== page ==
I just found out that my Cousin Rose, who lives near Tampa, received her corona virus diagnosis on Christmas Eve. Her letter reports that she is on the mend, but she is 70+ years old and lives alone. She admits she was terrified. For the first time in her life, she had to depend on others for help ... and while her much loved grandnephew pitched in with grocery and drugstore runs, she was unable to let him in. The sense of vulnerability remains with her as she recovers. And, I cannot emphasize this enough, my Cousin Rose has always been one of the most independent women I've ever known. She was a geography teacher until she was in her mid-30s and spent every summer vacation on the road, traveling first the country and Puerto Rico and then the world (specifically Mexico and Guatemala) and then convincing her bosses to allow her to change her lesson plan so she could use her slides. The corona virus has robbed her, at least for now, of her feisty sense of self.
A friend lost her great aunt to the corona virus. Another friend lost her father. Yes, Auntie was in her 90s and Dad was in his 80s. But they were unable to have the traditional funeral services that would have salved their souls.
So I've been mad. Furious. With nowhere to put my anger. Oh, I've prayed. I have let the Lord know I am grateful that I can still work from home, that I have a good doctor, that I am lucky enough to live in Chicagoland, where I received prompt attention from the healthcare system and support from local government.
But I hadn't cried. When I saw this memorial, I welled up. I was overwhelmed by how much I felt beyond the fear and anger. I miss going downtown. I miss seeing my friends. I miss going to the movies. I miss my life. I am sick of selfish dumb asses who are antivax and antimask and are willing to risk the nation's health and strength over a misconceived political spat.*
I am tired of this pandemic. Right through to my bone marrow. And I see it isn't over and we all have be stronger longer, even as we are tired.
My weariness is garden variety. I know my feelings are shared by millions upon millions of my fellow Americans, many of whom have suffered far more than I have. Knowing that the exhaustion is pervasive doesn't help.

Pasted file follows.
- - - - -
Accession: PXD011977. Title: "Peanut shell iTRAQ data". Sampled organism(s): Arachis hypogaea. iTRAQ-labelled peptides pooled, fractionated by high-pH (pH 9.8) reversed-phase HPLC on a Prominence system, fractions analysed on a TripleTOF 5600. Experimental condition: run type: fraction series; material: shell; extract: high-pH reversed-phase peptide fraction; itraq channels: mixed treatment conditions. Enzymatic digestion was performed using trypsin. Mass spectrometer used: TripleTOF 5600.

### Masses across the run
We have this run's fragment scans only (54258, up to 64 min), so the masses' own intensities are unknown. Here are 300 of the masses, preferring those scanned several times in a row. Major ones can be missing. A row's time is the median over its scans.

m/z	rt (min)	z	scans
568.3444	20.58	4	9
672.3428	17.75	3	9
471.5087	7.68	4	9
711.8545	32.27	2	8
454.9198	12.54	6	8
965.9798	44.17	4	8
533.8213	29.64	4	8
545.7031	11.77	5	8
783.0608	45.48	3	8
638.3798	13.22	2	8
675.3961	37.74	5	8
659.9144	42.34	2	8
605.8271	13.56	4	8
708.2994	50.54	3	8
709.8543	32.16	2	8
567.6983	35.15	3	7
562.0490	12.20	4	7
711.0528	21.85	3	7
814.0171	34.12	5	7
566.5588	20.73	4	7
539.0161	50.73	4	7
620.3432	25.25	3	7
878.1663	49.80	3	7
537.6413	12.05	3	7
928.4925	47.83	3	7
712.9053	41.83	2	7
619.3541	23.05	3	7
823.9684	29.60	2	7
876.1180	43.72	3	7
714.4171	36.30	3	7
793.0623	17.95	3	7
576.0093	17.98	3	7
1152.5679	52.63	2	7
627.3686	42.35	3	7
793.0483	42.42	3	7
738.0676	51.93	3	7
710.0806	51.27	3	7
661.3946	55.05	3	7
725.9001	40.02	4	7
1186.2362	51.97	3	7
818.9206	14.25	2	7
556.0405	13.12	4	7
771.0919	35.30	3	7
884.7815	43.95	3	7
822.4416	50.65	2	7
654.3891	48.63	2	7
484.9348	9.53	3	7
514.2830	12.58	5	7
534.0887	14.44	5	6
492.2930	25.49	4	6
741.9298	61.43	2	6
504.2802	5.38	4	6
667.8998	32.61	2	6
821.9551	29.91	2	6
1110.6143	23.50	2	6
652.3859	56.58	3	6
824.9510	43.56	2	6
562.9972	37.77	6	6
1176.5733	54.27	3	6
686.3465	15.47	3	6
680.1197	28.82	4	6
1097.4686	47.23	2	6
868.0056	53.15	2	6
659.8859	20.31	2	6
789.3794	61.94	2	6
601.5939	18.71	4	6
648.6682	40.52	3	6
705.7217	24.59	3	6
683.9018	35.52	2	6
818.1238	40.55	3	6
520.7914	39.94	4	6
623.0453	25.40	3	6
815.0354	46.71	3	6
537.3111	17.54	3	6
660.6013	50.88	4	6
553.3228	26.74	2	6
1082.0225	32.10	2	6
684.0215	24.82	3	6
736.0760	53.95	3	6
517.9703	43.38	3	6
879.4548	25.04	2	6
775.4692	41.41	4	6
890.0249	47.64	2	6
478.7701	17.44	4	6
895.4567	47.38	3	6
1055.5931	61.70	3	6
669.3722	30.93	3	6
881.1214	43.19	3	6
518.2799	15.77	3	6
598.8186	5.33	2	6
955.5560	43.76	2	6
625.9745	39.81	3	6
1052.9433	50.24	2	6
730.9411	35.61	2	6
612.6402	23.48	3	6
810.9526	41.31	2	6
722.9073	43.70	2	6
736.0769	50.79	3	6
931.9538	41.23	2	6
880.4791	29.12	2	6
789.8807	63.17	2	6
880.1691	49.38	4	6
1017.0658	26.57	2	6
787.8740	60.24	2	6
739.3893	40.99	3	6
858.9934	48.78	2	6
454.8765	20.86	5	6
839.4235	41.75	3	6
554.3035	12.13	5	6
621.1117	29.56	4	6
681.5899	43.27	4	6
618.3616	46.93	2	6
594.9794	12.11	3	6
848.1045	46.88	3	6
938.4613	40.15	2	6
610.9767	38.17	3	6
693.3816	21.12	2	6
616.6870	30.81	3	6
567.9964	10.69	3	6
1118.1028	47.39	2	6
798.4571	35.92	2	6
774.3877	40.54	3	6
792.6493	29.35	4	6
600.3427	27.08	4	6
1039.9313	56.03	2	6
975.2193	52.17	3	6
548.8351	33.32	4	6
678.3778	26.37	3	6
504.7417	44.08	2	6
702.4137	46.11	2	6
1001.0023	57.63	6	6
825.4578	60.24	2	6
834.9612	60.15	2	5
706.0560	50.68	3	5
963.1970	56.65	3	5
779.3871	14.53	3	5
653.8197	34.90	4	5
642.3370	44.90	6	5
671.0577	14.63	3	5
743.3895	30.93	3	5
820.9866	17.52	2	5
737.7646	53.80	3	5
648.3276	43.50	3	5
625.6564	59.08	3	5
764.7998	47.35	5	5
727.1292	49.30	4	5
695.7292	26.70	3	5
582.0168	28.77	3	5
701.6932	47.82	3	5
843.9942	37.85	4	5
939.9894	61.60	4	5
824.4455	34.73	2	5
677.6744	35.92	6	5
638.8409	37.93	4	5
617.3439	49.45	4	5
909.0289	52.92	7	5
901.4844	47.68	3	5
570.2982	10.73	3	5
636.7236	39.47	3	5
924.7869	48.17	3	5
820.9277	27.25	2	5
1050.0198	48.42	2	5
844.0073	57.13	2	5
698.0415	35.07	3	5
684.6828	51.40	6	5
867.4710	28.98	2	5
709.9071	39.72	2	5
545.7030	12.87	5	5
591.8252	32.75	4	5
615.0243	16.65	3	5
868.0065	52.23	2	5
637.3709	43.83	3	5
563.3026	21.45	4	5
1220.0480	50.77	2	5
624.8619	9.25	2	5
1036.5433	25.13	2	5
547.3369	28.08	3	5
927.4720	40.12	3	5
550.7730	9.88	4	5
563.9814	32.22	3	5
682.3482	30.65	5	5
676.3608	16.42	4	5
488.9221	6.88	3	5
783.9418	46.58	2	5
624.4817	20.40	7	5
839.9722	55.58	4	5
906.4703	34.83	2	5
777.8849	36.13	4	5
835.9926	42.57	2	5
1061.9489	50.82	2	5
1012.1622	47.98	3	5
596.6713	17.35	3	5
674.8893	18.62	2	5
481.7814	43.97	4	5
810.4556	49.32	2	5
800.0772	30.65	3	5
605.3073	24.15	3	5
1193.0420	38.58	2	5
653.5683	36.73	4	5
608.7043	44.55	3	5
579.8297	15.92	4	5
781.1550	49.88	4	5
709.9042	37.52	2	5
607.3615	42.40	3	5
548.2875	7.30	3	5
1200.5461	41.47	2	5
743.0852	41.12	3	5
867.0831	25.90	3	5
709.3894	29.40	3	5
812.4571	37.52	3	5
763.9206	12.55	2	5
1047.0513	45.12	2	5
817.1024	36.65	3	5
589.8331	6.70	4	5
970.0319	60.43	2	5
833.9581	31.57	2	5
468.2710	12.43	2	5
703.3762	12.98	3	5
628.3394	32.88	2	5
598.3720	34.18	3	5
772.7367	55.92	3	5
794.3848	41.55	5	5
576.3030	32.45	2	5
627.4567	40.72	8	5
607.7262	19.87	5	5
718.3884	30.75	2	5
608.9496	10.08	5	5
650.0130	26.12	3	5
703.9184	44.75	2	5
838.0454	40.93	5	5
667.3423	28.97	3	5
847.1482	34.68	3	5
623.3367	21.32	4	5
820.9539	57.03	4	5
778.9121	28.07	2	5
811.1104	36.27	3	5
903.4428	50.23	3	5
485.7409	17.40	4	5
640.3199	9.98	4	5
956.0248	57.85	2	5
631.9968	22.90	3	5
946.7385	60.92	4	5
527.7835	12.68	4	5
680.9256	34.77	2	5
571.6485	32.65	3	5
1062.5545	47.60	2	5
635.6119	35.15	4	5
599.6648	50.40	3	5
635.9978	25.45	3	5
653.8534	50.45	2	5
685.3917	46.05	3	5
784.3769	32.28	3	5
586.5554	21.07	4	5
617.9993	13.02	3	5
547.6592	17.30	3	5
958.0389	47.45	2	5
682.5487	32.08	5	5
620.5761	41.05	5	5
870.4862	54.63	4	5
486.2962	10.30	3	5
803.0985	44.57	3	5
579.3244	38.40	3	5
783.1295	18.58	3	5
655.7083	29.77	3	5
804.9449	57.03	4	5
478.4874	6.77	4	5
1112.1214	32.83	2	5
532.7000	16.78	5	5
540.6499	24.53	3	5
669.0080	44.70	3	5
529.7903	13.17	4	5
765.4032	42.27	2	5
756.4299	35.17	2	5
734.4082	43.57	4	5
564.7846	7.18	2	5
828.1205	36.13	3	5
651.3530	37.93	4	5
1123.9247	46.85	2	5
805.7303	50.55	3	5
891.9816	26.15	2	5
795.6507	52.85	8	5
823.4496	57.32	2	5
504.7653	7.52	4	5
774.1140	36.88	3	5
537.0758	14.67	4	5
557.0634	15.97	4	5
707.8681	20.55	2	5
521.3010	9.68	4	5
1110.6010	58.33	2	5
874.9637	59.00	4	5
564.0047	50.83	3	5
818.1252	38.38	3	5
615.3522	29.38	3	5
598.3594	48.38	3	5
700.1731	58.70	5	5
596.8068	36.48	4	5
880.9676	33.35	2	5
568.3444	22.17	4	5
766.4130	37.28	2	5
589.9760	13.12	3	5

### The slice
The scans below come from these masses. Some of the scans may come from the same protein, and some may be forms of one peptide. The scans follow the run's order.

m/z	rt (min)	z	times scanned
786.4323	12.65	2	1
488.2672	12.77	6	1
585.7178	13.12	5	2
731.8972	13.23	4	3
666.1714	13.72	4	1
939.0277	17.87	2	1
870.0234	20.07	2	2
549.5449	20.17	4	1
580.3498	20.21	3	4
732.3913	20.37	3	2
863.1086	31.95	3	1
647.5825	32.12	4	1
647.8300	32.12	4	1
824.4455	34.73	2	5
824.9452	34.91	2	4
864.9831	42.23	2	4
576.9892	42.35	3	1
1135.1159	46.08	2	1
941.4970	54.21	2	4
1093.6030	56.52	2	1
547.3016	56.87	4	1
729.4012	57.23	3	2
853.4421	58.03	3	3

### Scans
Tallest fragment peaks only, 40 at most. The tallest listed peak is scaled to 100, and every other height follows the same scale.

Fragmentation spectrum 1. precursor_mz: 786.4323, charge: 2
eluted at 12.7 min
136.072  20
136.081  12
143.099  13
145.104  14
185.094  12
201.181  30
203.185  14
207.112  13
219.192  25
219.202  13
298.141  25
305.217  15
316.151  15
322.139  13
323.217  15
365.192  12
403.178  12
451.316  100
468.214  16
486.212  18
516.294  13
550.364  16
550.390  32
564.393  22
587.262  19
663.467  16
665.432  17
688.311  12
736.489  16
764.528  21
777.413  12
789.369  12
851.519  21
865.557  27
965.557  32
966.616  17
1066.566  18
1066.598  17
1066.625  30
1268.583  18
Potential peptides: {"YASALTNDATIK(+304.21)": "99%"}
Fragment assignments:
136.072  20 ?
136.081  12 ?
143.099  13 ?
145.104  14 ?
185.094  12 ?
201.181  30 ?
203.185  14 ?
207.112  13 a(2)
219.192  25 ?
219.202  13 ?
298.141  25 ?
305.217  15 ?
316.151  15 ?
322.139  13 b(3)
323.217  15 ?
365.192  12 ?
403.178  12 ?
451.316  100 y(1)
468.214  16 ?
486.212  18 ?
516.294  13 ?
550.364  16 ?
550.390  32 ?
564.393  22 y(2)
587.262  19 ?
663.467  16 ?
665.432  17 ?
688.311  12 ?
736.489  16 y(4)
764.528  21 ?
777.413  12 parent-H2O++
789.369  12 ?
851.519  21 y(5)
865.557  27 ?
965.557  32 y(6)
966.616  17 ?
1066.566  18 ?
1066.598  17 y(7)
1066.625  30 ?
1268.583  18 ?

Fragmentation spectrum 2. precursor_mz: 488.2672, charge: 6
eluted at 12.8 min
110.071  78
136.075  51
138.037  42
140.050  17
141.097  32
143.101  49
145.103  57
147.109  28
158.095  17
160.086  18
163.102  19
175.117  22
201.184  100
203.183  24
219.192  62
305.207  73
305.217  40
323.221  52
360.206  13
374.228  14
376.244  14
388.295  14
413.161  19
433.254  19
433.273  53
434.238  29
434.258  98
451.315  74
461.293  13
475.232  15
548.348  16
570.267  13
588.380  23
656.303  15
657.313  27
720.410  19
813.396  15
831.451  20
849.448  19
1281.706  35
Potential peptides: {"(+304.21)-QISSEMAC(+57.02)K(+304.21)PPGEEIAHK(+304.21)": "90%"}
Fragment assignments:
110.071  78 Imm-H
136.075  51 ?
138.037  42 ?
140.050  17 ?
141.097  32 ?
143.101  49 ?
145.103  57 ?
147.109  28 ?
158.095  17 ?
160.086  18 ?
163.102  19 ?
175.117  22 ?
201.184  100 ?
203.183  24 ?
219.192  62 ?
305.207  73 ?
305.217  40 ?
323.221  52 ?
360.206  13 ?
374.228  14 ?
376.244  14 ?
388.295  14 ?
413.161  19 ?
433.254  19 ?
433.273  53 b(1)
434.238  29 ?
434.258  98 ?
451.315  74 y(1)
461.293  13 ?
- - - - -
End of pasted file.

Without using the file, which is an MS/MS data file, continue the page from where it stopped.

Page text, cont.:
But crying did. Mourning did. Acknowledging pain and hurt but then continuing on doesn't make us weak. In fact, it's made this gal stronger in a way that pretending we're "rounding the corner" never could. I am facing the next few months with a more peaceful outlook, because I was able to turn my rage into pain and then really acknowledge it. Honor it.
I struggle with how to deal with them. For while the situations they find themselves in are not their fault, I am frustrated by how they are coping (or not coping) with their mental health issues. I want to hang on, want to remain close to both of them, but I'm vexed.
Kathy. She sent me a text, saying that if I'm "bored" I should call. I wasn't bored, but I figured she might be feeling isolated so I called her. She didn't pick up. My honest reaction? That I'd dodged a bullet.
She called me back and asked me what TV shows I've been watching lately. I told her I'd just finished a sexy, suspenseful old thriller called Night Must Fall (1937). I'd never seen it, never heard of it before, but really enjoyed it.
"Why did you watch it?" she asked.
"It was introduced by my favorite TCM host, Eddie Muller, so ..."
"What is a TCM host?" she interrupted.
Kathy knows I went to the TCM Film Festival in 2019. I sent her a postcard. We talked about it when I got home. But she forgot. That's OK.
"TCM is Turner Classic Movies. It's my favorite cable channel. Hosts introduce the movies and ..."
"You know I don't have cable! I can't watch this TCM!" She sounded annoyed with me. I was only telling her about this because she asked. Moments ago. Had she forgotten that, too?
We segued to Covid. She has been very thoughtful during my battle with the virus and I'm grateful. She asked if I was going to get the vaccine and I said of course. I trust my own physician and I trust Dr. Fauci. I mentioned his work with AIDS and she said, "What's that?" I thought she meant she didn't know Fauci had been an early AIDS researcher. No. She forgot what acquired immunodeficiency syndrome is. This is scary.